The Discussion Book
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The Discussion Book

50 Great Ways to Get People Talking

Stephen D. Brookfield, Stephen Preskill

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The Discussion Book

50 Great Ways to Get People Talking

Stephen D. Brookfield, Stephen Preskill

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About This Book

Build teams, make better decisions, energize groups, and think out of the box

Do you need a resource that you can pull out of your pocket to liven up meetings, trainings, professional development, and teaching? The fifty easily applied techniques in this timely manual spur creativity, stimulate energy, keep groups focused, and increase participation. Whether you're teaching classes, facilitating employee training, leading organizational or community meetings, furthering staff and professional development, guiding town halls, or working with congregations, The Discussion Book is your go-to guide for improving any group process.

Each of the concrete techniques and exercises is clearly described with guidance on selection and implementation, as well as advice on which pitfalls to avoid. All of the techniques:

  • Offer new ways to engage people and energize groups
  • Get employees, students, colleagues, constituents, and community members to participate more fully in deliberative decision-making
  • Encourage creativity and openness to new perspectives
  • Increase collaboration and build cohesive teams
  • Keep groups focused on important topics and hard-to-address issues

Derived from the authors' decades of experience using these exercises with schools, colleges, corporations, the military, social movements, health care organizations, prisons, unions, non-profits, and elsewhere, The Discussion Book will help you guide discussions that matter.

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Chapter 1

Circle of Voices

Circle of Voices is a small-group exercise (four to six members) designed to secure early participation of all participants in a class, meeting, staff development training, workshop, or any other group event.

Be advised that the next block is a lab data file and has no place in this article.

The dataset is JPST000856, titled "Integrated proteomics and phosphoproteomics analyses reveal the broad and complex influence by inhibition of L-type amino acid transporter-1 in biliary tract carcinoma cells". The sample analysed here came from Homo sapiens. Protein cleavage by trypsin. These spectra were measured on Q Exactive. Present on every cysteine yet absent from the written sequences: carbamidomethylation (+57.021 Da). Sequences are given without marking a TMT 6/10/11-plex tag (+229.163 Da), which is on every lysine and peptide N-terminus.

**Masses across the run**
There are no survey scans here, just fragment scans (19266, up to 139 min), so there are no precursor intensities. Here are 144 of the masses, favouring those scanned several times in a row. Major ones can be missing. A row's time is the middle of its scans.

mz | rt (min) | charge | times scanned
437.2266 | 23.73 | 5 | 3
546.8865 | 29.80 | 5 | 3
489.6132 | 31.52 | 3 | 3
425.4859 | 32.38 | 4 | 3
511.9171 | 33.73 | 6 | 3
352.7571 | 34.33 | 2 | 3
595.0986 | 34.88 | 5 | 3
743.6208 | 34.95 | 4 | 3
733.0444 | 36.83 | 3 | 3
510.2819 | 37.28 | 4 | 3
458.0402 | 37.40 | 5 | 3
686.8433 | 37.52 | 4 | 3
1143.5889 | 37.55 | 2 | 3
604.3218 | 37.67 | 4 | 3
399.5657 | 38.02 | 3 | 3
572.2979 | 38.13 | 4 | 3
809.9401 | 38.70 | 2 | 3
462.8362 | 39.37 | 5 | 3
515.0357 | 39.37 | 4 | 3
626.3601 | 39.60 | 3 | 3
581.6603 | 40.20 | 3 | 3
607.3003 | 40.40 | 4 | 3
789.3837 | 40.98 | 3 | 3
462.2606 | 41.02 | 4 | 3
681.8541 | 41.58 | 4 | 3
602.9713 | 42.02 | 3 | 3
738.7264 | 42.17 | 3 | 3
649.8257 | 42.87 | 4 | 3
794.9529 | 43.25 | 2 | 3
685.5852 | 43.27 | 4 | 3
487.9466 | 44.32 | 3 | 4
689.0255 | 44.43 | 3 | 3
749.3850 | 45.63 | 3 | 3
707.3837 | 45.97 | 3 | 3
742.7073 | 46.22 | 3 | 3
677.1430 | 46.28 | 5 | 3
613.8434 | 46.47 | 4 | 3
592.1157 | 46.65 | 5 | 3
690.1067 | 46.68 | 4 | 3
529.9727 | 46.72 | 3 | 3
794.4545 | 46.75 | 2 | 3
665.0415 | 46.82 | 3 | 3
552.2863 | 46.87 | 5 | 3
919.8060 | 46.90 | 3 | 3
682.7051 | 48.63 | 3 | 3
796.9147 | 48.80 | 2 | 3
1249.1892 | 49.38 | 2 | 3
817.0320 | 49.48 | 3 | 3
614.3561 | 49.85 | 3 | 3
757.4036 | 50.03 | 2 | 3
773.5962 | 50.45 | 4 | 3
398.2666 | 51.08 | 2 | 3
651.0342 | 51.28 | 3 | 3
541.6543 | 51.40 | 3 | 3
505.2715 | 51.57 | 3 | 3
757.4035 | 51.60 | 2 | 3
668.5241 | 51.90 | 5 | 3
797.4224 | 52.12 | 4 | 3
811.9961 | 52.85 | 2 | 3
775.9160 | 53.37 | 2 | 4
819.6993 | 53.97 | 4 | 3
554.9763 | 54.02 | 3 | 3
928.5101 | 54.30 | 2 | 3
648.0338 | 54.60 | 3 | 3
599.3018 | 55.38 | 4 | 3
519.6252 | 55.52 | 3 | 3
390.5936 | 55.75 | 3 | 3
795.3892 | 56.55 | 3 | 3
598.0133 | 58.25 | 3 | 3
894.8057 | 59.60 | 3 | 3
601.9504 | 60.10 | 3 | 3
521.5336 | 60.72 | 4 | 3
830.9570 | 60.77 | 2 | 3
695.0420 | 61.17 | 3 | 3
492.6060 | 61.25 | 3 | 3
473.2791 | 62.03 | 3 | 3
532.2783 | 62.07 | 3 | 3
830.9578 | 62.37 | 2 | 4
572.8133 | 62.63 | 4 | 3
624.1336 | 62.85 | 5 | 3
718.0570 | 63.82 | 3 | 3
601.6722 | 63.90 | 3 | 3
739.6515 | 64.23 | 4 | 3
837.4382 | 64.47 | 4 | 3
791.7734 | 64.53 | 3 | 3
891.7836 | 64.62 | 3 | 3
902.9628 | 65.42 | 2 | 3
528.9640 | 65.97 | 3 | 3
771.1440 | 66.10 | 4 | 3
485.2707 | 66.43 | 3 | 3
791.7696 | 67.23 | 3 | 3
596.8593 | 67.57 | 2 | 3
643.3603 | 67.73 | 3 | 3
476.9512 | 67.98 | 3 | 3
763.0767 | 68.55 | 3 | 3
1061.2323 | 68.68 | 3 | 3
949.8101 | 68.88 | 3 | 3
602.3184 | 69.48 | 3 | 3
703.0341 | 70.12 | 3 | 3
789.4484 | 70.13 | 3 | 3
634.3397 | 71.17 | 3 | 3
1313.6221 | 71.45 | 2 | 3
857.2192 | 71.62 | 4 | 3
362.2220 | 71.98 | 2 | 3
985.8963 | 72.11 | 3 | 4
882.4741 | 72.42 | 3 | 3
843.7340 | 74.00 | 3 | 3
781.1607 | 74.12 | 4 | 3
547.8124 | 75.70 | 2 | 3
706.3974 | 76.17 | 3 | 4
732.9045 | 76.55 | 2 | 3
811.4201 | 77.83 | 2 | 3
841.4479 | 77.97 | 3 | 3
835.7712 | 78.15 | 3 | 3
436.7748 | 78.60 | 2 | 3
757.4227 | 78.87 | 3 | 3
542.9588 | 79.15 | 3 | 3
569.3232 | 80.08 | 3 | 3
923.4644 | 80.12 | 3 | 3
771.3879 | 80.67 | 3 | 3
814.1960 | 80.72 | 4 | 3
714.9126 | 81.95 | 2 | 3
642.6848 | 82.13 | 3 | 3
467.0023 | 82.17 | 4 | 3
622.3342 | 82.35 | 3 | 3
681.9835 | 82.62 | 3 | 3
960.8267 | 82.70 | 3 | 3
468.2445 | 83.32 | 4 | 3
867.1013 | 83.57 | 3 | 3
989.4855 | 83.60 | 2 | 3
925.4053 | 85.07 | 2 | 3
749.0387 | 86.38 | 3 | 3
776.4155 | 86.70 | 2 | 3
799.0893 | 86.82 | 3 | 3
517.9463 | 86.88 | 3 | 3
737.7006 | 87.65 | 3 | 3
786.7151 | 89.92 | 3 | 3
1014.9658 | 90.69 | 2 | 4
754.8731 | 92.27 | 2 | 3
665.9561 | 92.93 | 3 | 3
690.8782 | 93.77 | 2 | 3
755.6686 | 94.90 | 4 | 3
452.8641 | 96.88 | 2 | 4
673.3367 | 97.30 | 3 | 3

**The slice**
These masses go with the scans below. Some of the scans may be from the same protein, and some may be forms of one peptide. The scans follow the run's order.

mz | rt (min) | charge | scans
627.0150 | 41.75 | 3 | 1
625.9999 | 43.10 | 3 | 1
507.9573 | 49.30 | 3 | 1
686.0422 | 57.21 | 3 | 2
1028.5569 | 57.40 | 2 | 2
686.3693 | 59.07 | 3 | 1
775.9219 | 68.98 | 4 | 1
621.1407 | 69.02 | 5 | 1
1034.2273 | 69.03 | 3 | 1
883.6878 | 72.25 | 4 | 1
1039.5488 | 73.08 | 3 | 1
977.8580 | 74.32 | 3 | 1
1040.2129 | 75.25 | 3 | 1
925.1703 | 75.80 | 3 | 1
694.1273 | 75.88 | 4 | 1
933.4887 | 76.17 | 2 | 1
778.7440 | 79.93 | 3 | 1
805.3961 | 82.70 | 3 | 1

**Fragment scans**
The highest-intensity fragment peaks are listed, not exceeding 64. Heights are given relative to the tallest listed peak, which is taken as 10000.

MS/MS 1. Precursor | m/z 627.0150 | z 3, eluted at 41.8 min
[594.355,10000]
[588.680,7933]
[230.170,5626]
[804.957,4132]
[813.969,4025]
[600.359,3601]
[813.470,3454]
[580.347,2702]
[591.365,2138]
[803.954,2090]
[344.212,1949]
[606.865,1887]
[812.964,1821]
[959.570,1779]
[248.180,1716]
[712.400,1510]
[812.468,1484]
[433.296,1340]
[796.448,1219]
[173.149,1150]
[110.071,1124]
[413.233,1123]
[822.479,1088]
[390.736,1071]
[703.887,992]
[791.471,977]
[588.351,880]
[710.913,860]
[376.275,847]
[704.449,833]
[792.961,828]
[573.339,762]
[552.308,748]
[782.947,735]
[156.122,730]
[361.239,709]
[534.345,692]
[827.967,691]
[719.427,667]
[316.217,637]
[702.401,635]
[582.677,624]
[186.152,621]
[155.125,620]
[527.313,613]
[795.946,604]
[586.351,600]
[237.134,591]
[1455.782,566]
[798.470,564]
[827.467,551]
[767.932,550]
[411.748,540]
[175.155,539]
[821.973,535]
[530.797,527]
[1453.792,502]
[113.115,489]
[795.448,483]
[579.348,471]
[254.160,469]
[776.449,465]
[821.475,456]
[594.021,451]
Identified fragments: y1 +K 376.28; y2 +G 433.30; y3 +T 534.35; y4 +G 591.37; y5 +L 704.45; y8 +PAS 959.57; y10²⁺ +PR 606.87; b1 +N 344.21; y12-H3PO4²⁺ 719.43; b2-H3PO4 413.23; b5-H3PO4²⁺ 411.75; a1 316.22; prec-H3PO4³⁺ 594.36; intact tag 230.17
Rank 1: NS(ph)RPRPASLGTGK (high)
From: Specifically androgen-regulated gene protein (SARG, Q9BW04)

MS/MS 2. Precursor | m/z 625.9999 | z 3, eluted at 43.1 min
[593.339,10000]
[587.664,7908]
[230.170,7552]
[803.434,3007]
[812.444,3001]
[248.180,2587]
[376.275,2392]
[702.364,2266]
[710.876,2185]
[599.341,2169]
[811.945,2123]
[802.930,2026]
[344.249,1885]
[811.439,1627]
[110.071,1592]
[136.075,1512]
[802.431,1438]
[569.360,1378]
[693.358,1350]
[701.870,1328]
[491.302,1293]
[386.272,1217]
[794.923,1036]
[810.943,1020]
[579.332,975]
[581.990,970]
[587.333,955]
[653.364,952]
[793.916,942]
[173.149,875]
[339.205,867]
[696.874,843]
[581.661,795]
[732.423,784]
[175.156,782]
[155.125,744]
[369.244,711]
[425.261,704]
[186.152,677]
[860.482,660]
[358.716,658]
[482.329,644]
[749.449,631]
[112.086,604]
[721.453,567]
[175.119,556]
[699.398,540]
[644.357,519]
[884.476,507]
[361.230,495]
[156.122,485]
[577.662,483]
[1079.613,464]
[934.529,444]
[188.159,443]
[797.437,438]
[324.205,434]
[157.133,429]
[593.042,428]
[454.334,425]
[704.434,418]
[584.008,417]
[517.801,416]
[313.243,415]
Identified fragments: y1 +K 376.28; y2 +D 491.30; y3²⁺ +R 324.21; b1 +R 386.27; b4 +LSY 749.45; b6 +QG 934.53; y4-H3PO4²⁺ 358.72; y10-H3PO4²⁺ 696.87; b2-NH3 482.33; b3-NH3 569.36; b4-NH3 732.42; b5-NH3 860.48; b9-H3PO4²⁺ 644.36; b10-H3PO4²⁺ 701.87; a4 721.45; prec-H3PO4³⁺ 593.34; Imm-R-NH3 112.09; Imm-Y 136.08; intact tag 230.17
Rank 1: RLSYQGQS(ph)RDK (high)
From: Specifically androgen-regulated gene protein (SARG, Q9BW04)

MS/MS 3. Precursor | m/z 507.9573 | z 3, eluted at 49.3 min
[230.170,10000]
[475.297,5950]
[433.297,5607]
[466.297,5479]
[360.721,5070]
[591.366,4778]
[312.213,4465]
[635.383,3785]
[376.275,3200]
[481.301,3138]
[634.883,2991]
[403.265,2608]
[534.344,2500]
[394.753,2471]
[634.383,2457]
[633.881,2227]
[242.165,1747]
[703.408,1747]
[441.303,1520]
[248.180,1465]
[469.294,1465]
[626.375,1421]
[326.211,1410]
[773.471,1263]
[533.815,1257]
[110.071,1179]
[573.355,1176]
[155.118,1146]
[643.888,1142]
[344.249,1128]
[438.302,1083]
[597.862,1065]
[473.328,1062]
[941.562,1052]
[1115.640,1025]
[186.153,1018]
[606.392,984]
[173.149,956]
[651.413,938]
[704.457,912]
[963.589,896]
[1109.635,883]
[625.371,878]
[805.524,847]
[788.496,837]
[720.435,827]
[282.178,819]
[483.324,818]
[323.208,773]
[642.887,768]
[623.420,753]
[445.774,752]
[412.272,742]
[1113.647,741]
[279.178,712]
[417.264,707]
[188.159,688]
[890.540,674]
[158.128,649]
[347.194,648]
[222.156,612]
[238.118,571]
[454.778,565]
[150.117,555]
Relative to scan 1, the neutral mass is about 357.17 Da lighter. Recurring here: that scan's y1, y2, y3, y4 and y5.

• To create an early opportunity for everyone to participate
  • To make sure the widest possible range of views are heard early on
  • To prevent a premature consensus or focus emerging
  • To socialize people into the habit of actively listening to others' contributions
  • To stop the most extroverted or domineering from having undue influence

How It Works

  • Start by posing a question, issue, or problem to the group.
  • Give everyone two minutes to think quietly about his or her responses. Stress that this phase is silent and make sure this is observed. Tell people to jot down notes summarizing their thoughts.
  • When the two minutes are up ask people to form into groups of five.
  • Each person in the group takes a turn to present his or her initial response to the question, issue, or problem posed. They are asked to keep their response to a minute—which usually means each person takes more like two!
  • As each person gives a response there are to be no interruptions, not even supportive statements such as, “Yes, I've found that's true” or “You hit the nail on the head.” These are in effect five or six brief monologues.
  • Once the initial round of individual responses is over the group moves into the second round of conversation that is open and relatively unstructured. There is no order that needs to be followed. People contribute whenever they wish.
  • In this second round, however, a ground rule comes into play about the kind of contributions people can make. People are allowed to talk only about what another person said in the first round. This can include asking questions about someone's initial contribution, commenting on something that resonated, disagreeing with a comment, or indicating how a first-round contribution opened up a new line of thinking.
  • The exercise ends with people reporting (1) any new perspectives or resolutions they heard and (2) any new questions that were raised.

Where and When It Works Well